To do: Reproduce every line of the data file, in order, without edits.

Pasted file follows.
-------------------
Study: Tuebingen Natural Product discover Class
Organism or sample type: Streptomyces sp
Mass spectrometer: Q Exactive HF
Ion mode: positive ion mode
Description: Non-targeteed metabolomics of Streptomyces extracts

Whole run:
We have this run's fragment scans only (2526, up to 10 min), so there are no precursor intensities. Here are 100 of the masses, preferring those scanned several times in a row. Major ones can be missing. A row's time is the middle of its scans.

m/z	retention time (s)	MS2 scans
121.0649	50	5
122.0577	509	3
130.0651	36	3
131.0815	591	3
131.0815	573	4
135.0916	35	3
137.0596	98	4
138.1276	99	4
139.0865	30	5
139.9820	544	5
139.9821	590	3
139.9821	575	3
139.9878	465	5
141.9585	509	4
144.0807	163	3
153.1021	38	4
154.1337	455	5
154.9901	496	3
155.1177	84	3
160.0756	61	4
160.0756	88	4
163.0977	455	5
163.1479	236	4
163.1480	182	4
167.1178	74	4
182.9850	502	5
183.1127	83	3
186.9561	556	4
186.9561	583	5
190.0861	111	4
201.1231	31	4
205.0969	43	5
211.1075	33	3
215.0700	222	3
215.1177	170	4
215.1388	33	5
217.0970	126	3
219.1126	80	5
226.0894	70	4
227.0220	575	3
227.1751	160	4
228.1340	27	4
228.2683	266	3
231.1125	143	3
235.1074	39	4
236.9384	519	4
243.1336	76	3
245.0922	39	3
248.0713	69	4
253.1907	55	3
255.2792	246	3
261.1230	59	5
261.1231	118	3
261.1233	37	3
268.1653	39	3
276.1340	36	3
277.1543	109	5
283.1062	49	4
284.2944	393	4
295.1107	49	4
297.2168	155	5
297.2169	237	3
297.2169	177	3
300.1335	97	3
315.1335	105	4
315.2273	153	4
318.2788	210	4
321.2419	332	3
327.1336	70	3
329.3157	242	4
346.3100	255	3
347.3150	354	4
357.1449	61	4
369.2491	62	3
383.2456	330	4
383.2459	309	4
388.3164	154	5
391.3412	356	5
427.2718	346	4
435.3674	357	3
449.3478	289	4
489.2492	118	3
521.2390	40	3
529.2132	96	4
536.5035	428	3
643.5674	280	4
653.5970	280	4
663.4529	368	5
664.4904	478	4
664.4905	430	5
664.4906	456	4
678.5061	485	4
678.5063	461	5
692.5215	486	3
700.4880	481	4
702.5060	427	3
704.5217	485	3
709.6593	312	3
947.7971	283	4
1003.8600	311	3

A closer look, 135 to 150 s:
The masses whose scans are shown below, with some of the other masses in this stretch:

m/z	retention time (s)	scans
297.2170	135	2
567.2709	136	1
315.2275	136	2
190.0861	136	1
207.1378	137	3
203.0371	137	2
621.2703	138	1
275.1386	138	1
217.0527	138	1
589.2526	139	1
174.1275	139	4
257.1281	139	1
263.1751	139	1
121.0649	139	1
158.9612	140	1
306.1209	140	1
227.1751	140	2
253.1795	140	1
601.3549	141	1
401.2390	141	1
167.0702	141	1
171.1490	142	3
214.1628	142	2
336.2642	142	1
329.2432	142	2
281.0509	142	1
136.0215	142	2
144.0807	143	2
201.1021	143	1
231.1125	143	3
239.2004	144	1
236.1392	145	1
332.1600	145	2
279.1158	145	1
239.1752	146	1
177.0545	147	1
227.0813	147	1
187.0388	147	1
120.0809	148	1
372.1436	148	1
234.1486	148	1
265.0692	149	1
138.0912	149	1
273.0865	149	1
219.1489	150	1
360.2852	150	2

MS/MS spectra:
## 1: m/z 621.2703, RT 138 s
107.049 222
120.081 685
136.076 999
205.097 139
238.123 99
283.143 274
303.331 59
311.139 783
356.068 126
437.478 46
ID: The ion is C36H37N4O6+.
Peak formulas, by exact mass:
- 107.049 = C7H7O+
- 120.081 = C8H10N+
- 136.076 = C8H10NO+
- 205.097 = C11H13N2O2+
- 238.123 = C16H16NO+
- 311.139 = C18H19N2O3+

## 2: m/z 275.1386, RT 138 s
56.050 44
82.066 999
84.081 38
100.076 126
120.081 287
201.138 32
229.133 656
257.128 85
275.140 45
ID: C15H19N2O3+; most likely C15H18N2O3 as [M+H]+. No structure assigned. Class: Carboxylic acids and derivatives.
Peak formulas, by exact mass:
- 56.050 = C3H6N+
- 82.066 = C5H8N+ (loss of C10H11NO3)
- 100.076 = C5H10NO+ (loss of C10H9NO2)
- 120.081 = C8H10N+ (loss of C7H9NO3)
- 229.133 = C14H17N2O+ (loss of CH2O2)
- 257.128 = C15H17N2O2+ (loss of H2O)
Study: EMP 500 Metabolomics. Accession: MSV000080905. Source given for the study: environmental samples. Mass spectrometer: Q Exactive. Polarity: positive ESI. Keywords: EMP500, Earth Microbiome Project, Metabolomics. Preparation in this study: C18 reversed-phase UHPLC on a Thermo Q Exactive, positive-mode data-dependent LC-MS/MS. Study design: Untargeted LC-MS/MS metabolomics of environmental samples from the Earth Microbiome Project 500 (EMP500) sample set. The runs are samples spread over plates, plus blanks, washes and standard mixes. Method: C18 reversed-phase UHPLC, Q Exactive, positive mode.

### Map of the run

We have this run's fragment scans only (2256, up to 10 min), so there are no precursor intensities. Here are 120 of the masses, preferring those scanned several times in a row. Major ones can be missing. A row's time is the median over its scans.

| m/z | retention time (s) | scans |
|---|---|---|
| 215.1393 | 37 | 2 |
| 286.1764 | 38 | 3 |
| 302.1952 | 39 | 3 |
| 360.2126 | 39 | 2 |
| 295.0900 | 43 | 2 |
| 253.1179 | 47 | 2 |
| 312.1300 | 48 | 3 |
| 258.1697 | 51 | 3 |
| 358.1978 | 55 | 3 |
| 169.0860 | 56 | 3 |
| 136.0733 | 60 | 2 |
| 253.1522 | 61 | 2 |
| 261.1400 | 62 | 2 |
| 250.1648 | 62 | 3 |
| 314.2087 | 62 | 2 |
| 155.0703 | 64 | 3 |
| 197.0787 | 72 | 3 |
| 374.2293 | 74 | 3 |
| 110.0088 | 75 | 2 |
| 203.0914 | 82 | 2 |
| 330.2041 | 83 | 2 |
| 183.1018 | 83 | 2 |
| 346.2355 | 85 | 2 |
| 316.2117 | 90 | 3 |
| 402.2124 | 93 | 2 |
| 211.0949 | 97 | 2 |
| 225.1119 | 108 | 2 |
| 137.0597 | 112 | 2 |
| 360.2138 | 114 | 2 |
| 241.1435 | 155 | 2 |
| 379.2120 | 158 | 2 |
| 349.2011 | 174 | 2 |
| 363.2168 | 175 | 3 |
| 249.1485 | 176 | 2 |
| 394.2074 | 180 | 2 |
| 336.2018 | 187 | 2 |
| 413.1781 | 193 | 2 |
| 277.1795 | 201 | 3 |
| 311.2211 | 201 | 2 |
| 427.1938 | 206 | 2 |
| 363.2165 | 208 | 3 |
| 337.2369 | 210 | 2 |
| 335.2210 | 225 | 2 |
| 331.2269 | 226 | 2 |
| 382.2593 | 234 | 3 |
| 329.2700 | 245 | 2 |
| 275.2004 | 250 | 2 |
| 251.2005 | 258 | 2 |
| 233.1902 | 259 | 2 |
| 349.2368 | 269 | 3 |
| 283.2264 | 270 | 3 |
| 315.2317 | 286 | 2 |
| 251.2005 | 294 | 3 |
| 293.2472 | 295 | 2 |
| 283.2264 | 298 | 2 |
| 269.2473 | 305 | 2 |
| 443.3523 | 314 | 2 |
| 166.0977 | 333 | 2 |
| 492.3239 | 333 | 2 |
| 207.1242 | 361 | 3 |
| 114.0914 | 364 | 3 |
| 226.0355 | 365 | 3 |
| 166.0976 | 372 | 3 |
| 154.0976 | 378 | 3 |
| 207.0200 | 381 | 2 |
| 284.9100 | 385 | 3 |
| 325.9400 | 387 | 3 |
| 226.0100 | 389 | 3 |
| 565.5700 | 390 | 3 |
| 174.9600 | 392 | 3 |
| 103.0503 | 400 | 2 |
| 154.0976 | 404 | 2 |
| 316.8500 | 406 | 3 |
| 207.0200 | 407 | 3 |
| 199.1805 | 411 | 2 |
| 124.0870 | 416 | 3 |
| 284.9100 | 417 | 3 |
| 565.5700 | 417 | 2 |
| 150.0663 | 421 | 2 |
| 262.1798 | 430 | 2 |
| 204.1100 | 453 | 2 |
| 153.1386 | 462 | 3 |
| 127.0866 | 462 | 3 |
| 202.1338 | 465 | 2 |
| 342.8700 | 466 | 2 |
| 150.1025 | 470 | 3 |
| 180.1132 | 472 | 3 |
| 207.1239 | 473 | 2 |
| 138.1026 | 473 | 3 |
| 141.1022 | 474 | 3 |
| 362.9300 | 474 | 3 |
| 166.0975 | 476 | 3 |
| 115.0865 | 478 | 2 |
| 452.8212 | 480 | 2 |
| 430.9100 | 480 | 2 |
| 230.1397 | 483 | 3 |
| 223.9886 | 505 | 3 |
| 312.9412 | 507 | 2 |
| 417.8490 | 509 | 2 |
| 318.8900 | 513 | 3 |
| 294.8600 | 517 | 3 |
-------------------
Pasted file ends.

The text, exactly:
Study: Tuebingen Natural Product discover Class
Organism or sample type: Streptomyces sp
Mass spectrometer: Q Exactive HF
Ion mode: positive ion mode
Description: Non-targeteed metabolomics of Streptomyces extracts

Whole run:
We have this run's fragment scans only (2526, up to 10 min), so there are no precursor intensities. Here are 100 of the masses, preferring those scanned several times in a row. Major ones can be missing. A row's time is the middle of its scans.

m/z	retention time (s)	MS2 scans
121.0649	50	5
122.0577	509	3
130.0651	36	3
131.0815	591	3
131.0815	573	4
135.0916	35	3
137.0596	98	4
138.1276	99	4
139.0865	30	5
139.9820	544	5
139.9821	590	3
139.9821	575	3
139.9878	465	5
141.9585	509	4
144.0807	163	3
153.1021	38	4
154.1337	455	5
154.9901	496	3
155.1177	84	3
160.0756	61	4
160.0756	88	4
163.0977	455	5
163.1479	236	4
163.1480	182	4
167.1178	74	4
182.9850	502	5
183.1127	83	3
186.9561	556	4
186.9561	583	5
190.0861	111	4
201.1231	31	4
205.0969	43	5
211.1075	33	3
215.0700	222	3
215.1177	170	4
215.1388	33	5
217.0970	126	3
219.1126	80	5
226.0894	70	4
227.0220	575	3
227.1751	160	4
228.1340	27	4
228.2683	266	3
231.1125	143	3
235.1074	39	4
236.9384	519	4
243.1336	76	3
245.0922	39	3
248.0713	69	4
253.1907	55	3
255.2792	246	3
261.1230	59	5
261.1231	118	3
261.1233	37	3
268.1653	39	3
276.1340	36	3
277.1543	109	5
283.1062	49	4
284.2944	393	4
295.1107	49	4
297.2168	155	5
297.2169	237	3
297.2169	177	3
300.1335	97	3
315.1335	105	4
315.2273	153	4
318.2788	210	4
321.2419	332	3
327.1336	70	3
329.3157	242	4
346.3100	255	3
347.3150	354	4
357.1449	61	4
369.2491	62	3
383.2456	330	4
383.2459	309	4
388.3164	154	5
391.3412	356	5
427.2718	346	4
435.3674	357	3
449.3478	289	4
489.2492	118	3
521.2390	40	3
529.2132	96	4
536.5035	428	3
643.5674	280	4
653.5970	280	4
663.4529	368	5
664.4904	478	4
664.4905	430	5
664.4906	456	4
678.5061	485	4
678.5063	461	5
692.5215	486	3
700.4880	481	4
702.5060	427	3
704.5217	485	3
709.6593	312	3
947.7971	283	4
1003.8600	311	3

A closer look, 135 to 150 s:
The masses whose scans are shown below, with some of the other masses in this stretch:

m/z	retention time (s)	scans
297.2170	135	2
567.2709	136	1
315.2275	136	2
190.0861	136	1
207.1378	137	3
203.0371	137	2
621.2703	138	1
275.1386	138	1
217.0527	138	1
589.2526	139	1
174.1275	139	4
257.1281	139	1
263.1751	139	1
121.0649	139	1
158.9612	140	1
306.1209	140	1
227.1751	140	2
253.1795	140	1
601.3549	141	1
401.2390	141	1
167.0702	141	1
171.1490	142	3
214.1628	142	2
336.2642	142	1
329.2432	142	2
281.0509	142	1
136.0215	142	2
144.0807	143	2
201.1021	143	1
231.1125	143	3
239.2004	144	1
236.1392	145	1
332.1600	145	2
279.1158	145	1
239.1752	146	1
177.0545	147	1
227.0813	147	1
187.0388	147	1
120.0809	148	1
372.1436	148	1
234.1486	148	1
265.0692	149	1
138.0912	149	1
273.0865	149	1
219.1489	150	1
360.2852	150	2

MS/MS spectra:
## 1: m/z 621.2703, RT 138 s
107.049 222
120.081 685
136.076 999
205.097 139
238.123 99
283.143 274
303.331 59
311.139 783
356.068 126
437.478 46
ID: The ion is C36H37N4O6+.
Peak formulas, by exact mass:
- 107.049 = C7H7O+
- 120.081 = C8H10N+
- 136.076 = C8H10NO+
- 205.097 = C11H13N2O2+
- 238.123 = C16H16NO+
- 311.139 = C18H19N2O3+

## 2: m/z 275.1386, RT 138 s
56.050 44
82.066 999
84.081 38
100.076 126
120.081 287
201.138 32
229.133 656
257.128 85
275.140 45
ID: C15H19N2O3+; most likely C15H18N2O3 as [M+H]+. No structure assigned. Class: Carboxylic acids and derivatives.
Peak formulas, by exact mass:
- 56.050 = C3H6N+
- 82.066 = C5H8N+ (loss of C10H11NO3)
- 100.076 = C5H10NO+ (loss of C10H9NO2)
- 120.081 = C8H10N+ (loss of C7H9NO3)
- 229.133 = C14H17N2O+ (loss of CH2O2)
- 257.128 = C15H17N2O2+ (loss of H2O)
Study: EMP 500 Metabolomics. Accession: MSV000080905. Source given for the study: environmental samples. Mass spectrometer: Q Exactive. Polarity: positive ESI. Keywords: EMP500, Earth Microbiome Project, Metabolomics. Preparation in this study: C18 reversed-phase UHPLC on a Thermo Q Exactive, positive-mode data-dependent LC-MS/MS. Study design: Untargeted LC-MS/MS metabolomics of environmental samples from the Earth Microbiome Project 500 (EMP500) sample set. The runs are samples spread over plates, plus blanks, washes and standard mixes. Method: C18 reversed-phase UHPLC, Q Exactive, positive mode.

### Map of the run

We have this run's fragment scans only (2256, up to 10 min), so there are no precursor intensities. Here are 120 of the masses, preferring those scanned several times in a row. Major ones can be missing. A row's time is the median over its scans.

| m/z | retention time (s) | scans |
|---|---|---|
| 215.1393 | 37 | 2 |
| 286.1764 | 38 | 3 |
| 302.1952 | 39 | 3 |
| 360.2126 | 39 | 2 |
| 295.0900 | 43 | 2 |
| 253.1179 | 47 | 2 |
| 312.1300 | 48 | 3 |
| 258.1697 | 51 | 3 |
| 358.1978 | 55 | 3 |
| 169.0860 | 56 | 3 |
| 136.0733 | 60 | 2 |
| 253.1522 | 61 | 2 |
| 261.1400 | 62 | 2 |
| 250.1648 | 62 | 3 |
| 314.2087 | 62 | 2 |
| 155.0703 | 64 | 3 |
| 197.0787 | 72 | 3 |
| 374.2293 | 74 | 3 |
| 110.0088 | 75 | 2 |
| 203.0914 | 82 | 2 |
| 330.2041 | 83 | 2 |
| 183.1018 | 83 | 2 |
| 346.2355 | 85 | 2 |
| 316.2117 | 90 | 3 |
| 402.2124 | 93 | 2 |
| 211.0949 | 97 | 2 |
| 225.1119 | 108 | 2 |
| 137.0597 | 112 | 2 |
| 360.2138 | 114 | 2 |
| 241.1435 | 155 | 2 |
| 379.2120 | 158 | 2 |
| 349.2011 | 174 | 2 |
| 363.2168 | 175 | 3 |
| 249.1485 | 176 | 2 |
| 394.2074 | 180 | 2 |
| 336.2018 | 187 | 2 |
| 413.1781 | 193 | 2 |
| 277.1795 | 201 | 3 |
| 311.2211 | 201 | 2 |
| 427.1938 | 206 | 2 |
| 363.2165 | 208 | 3 |
| 337.2369 | 210 | 2 |
| 335.2210 | 225 | 2 |
| 331.2269 | 226 | 2 |
| 382.2593 | 234 | 3 |
| 329.2700 | 245 | 2 |
| 275.2004 | 250 | 2 |
| 251.2005 | 258 | 2 |
| 233.1902 | 259 | 2 |
| 349.2368 | 269 | 3 |
| 283.2264 | 270 | 3 |
| 315.2317 | 286 | 2 |
| 251.2005 | 294 | 3 |
| 293.2472 | 295 | 2 |
| 283.2264 | 298 | 2 |
| 269.2473 | 305 | 2 |
| 443.3523 | 314 | 2 |
| 166.0977 | 333 | 2 |
| 492.3239 | 333 | 2 |
| 207.1242 | 361 | 3 |
| 114.0914 | 364 | 3 |
| 226.0355 | 365 | 3 |
| 166.0976 | 372 | 3 |
| 154.0976 | 378 | 3 |
| 207.0200 | 381 | 2 |
| 284.9100 | 385 | 3 |
| 325.9400 | 387 | 3 |
| 226.0100 | 389 | 3 |
| 565.5700 | 390 | 3 |
| 174.9600 | 392 | 3 |
| 103.0503 | 400 | 2 |
| 154.0976 | 404 | 2 |
| 316.8500 | 406 | 3 |
| 207.0200 | 407 | 3 |
| 199.1805 | 411 | 2 |
| 124.0870 | 416 | 3 |
| 284.9100 | 417 | 3 |
| 565.5700 | 417 | 2 |
| 150.0663 | 421 | 2 |
| 262.1798 | 430 | 2 |
| 204.1100 | 453 | 2 |
| 153.1386 | 462 | 3 |
| 127.0866 | 462 | 3 |
| 202.1338 | 465 | 2 |
| 342.8700 | 466 | 2 |
| 150.1025 | 470 | 3 |
| 180.1132 | 472 | 3 |
| 207.1239 | 473 | 2 |
| 138.1026 | 473 | 3 |
| 141.1022 | 474 | 3 |
| 362.9300 | 474 | 3 |
| 166.0975 | 476 | 3 |
| 115.0865 | 478 | 2 |
| 452.8212 | 480 | 2 |
| 430.9100 | 480 | 2 |
| 230.1397 | 483 | 3 |
| 223.9886 | 505 | 3 |
| 312.9412 | 507 | 2 |
| 417.8490 | 509 | 2 |
| 318.8900 | 513 | 3 |
| 294.8600 | 517 | 3 |